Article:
This was several years ago. I still don’t know him, and wouldn’t recognize him today. He probably wouldn’t recognize me, either, because he was pretty drunk at the time. But we were childhood buddies for a little while.
Did you know about Jamie Smart’s Real World NLP & Hypnosis Blog? I didn’t until just now.
I admit it. I like martial arts movies. Even the cheesy ones from China. But I can stop any time I want to.
No wonder there’s so much violence in the world. Scientists have found evidence that aggression rewards the brain in much the same way as sex, food and drugs.
Exposure to something that whets the appetite, such as a picture of a mouthwatering dessert, can make a person more impulsive with unrelated purchases, finds a study from the February 2008 issue of the Journal of Consumer Research. For example, the researchers reveal in one experiment that the aroma of chocolate chip cookies can prompt women on a tight budget to splurge on a new item of clothing.
I’ve wondered for years why women like to wear food-scented lotions. Now I know… it’s a trap! 😉
Scott Adams, over in The Dilbert Blog, recently asked his readers for nonsense. He considered the idea that most song lyrics today are nonsense, and he wanted his readers to write a hit song.
Next time you’re creating an induction, remember this.
I’ve long questioned the value of pursuing and cultivating “self-esteeeeeeem”. My take on it is pretty much the same as that of author Jane Haddam: “In my day, we didn’t have self-esteem. We had self-respect, and no more of it than we had earned.”
I’d expand on this, but the blog “Violent Acres” recently did a much better job:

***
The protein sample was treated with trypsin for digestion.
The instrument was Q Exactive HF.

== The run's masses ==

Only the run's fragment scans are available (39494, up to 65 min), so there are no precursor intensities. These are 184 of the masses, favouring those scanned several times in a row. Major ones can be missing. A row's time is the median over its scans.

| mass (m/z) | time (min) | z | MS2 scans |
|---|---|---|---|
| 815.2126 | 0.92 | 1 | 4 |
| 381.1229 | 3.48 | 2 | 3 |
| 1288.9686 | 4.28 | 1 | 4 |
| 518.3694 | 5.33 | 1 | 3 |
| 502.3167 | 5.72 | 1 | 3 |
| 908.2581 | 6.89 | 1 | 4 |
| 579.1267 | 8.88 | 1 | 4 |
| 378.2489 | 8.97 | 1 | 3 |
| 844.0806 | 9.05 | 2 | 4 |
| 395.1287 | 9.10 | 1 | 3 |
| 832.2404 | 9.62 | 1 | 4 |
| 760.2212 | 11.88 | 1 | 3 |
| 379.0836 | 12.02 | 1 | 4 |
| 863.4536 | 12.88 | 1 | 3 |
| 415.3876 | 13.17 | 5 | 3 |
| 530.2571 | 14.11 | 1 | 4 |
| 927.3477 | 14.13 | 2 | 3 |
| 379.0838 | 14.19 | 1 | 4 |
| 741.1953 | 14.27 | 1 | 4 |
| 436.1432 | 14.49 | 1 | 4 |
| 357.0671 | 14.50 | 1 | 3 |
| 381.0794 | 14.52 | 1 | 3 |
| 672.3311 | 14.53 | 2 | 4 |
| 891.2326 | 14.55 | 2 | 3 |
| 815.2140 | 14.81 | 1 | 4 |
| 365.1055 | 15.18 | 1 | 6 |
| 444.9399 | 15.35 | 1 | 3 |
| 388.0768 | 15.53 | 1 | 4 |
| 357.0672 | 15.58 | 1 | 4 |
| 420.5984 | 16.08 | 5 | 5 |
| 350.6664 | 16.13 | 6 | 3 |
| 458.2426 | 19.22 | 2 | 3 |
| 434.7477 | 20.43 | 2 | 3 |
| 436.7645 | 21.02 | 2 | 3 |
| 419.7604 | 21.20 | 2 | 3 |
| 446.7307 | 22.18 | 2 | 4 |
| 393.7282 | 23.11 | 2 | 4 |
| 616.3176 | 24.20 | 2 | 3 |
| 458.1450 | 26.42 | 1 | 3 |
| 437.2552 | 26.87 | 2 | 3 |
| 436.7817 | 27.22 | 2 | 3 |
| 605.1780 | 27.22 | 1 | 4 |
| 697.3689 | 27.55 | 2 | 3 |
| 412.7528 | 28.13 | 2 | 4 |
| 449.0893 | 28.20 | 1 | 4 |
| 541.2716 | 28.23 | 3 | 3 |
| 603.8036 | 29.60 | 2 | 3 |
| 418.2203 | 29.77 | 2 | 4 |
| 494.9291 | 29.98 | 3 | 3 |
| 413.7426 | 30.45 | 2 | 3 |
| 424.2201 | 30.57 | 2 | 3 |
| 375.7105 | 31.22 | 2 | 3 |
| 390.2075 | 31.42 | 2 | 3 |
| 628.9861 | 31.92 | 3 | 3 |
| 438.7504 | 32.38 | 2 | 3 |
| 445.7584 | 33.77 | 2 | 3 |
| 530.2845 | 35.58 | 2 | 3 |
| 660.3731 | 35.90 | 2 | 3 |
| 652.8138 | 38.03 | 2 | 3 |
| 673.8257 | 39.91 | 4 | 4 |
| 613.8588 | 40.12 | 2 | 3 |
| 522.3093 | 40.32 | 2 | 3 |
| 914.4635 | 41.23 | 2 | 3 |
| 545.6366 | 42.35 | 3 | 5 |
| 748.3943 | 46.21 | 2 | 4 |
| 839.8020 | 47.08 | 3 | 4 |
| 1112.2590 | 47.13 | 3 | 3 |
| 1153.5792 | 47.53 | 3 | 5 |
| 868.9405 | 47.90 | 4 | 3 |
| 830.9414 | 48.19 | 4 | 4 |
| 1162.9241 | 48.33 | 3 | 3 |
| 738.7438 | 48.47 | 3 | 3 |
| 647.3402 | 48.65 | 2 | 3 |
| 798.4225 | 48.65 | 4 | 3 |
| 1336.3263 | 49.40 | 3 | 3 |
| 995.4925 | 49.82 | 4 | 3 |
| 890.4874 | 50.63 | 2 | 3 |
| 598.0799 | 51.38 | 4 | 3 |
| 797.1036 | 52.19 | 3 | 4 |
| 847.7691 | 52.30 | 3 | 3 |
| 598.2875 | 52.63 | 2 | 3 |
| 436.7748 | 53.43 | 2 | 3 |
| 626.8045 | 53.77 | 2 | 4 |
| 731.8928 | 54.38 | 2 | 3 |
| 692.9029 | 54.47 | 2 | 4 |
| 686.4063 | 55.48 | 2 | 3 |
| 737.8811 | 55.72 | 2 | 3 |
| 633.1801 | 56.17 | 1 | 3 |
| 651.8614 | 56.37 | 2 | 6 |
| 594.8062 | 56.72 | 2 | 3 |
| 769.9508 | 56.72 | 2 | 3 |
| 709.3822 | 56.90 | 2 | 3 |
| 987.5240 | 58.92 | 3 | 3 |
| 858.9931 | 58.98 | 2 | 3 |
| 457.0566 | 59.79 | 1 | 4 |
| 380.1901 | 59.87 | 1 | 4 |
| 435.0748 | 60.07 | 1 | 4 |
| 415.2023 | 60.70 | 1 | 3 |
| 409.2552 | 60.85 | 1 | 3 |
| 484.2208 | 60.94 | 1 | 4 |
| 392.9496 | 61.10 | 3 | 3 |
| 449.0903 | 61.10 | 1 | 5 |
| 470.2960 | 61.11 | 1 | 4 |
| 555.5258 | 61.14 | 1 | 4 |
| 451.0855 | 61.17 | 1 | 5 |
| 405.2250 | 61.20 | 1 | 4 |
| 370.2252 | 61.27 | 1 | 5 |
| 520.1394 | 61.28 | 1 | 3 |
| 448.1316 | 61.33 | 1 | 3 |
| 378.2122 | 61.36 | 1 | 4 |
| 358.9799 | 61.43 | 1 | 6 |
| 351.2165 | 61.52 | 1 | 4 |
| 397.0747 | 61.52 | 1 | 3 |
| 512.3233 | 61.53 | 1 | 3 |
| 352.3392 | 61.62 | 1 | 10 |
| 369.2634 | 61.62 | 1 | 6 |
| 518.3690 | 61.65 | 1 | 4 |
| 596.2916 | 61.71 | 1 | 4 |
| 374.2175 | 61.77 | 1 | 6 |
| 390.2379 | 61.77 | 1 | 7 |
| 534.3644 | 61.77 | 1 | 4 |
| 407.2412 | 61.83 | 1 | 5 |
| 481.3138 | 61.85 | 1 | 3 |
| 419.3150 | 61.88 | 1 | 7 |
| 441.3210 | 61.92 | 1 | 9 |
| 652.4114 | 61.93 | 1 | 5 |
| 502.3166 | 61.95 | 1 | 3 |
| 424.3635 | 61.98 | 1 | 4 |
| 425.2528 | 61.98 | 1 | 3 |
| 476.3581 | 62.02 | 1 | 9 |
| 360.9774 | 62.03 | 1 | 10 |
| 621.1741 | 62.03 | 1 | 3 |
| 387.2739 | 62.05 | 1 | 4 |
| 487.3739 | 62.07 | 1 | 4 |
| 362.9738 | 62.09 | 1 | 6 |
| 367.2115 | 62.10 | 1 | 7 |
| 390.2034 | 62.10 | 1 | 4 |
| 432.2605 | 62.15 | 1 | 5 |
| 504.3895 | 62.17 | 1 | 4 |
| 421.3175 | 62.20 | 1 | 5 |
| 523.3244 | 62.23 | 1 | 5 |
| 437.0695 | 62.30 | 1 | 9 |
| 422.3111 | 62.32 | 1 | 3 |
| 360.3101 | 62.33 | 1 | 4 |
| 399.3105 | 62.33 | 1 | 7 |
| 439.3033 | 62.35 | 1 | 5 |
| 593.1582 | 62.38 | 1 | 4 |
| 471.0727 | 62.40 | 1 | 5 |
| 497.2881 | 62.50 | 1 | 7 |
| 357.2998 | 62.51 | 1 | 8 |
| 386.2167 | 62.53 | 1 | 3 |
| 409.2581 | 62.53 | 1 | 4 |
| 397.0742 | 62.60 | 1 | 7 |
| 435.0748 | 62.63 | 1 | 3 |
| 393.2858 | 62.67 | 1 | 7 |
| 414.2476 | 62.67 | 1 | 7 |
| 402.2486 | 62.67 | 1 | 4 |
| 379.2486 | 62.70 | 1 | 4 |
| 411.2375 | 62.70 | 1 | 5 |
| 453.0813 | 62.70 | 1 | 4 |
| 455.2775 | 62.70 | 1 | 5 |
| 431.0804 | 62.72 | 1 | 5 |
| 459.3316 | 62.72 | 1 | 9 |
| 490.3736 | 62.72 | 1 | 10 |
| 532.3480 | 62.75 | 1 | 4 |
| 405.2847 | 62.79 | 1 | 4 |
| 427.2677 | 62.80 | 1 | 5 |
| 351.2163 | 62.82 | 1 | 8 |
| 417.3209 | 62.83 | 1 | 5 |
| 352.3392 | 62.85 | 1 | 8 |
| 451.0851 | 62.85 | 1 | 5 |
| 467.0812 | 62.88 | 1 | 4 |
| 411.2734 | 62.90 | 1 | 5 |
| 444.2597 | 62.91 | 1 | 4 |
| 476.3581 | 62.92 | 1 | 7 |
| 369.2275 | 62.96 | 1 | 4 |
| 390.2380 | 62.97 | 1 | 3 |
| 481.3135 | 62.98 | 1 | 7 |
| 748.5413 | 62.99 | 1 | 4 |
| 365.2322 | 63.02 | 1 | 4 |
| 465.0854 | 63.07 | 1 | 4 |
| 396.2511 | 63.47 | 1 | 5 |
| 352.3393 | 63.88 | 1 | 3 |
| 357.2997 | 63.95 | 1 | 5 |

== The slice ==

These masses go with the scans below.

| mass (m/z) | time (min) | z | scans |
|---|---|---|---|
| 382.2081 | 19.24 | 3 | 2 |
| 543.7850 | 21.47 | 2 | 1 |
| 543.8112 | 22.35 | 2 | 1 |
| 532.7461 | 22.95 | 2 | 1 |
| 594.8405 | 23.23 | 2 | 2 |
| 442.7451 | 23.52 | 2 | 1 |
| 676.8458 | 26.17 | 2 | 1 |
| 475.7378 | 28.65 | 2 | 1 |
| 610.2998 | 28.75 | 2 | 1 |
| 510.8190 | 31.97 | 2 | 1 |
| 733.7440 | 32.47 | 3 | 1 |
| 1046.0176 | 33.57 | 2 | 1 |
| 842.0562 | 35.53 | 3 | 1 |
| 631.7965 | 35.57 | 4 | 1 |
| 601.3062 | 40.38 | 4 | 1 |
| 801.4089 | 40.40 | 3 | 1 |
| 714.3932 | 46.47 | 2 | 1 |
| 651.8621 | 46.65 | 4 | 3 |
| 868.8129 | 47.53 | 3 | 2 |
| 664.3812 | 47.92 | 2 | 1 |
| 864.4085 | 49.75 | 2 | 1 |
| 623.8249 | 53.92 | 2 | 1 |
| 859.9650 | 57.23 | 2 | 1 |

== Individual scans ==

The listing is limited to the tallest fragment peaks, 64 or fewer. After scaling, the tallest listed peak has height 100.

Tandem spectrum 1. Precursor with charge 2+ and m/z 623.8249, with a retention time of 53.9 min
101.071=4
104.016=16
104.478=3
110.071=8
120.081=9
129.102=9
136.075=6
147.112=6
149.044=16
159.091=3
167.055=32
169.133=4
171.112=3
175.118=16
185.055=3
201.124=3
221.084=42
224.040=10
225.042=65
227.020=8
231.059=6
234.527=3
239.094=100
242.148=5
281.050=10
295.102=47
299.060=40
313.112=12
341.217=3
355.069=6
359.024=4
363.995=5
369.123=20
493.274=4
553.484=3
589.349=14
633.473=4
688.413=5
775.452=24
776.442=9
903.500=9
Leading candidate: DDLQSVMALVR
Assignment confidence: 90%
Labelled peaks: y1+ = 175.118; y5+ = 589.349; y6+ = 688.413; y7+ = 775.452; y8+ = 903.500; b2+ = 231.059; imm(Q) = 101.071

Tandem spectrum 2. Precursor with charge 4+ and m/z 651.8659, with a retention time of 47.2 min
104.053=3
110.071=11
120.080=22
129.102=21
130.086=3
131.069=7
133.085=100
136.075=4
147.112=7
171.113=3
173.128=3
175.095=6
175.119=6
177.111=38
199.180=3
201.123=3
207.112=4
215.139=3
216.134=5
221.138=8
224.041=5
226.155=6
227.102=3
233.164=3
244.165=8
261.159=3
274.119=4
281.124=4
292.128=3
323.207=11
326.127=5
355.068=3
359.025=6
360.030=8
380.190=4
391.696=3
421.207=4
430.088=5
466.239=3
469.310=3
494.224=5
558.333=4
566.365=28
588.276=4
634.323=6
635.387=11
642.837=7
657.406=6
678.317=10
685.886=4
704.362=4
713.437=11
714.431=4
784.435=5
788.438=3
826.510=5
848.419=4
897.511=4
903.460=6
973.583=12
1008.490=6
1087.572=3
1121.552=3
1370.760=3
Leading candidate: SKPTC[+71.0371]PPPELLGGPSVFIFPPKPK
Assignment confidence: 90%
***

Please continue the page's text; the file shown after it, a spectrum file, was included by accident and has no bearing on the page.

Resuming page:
Remember when the hippy dippy girl with the dreads was the only one dashing off to Indonesia to ‘find herself?’ Now everyone under 30 is off searching for themselves in some misguided attempt to discover inner peace and the results are nothing to write home about. Usually, when people ‘find themselves,’ the only thing they really discover is more things to hate.
The reason for this is simple: If you’re spending all your time focusing inward, it’s pretty impossible to make a positive impact anywhere else. Self fulfillment never comes after looking in the mirror and finally realizing you’re a raging narcissist.
Go read Learning to Love Yourself is a Pointless Waste of Time at the very funny and insightful blog, Violent Acres.
Incidentally, some years back I developed a process for improving one’s self-respect. It’s really a method by which it’s discovered… that is to say, we’ve earned it and don’t realize it. I really must write it down sometime.
I always want to know when a victim of assault and/or battery is in my Emergency Department. It’s not unheard-of for an assailant to come to a hospital to try to finish the job they started. One night, a nurse called me about a woman whose live-in boyfriend had tried to run her over with his car. He’d missed, but had caught her arm with a side mirror or something.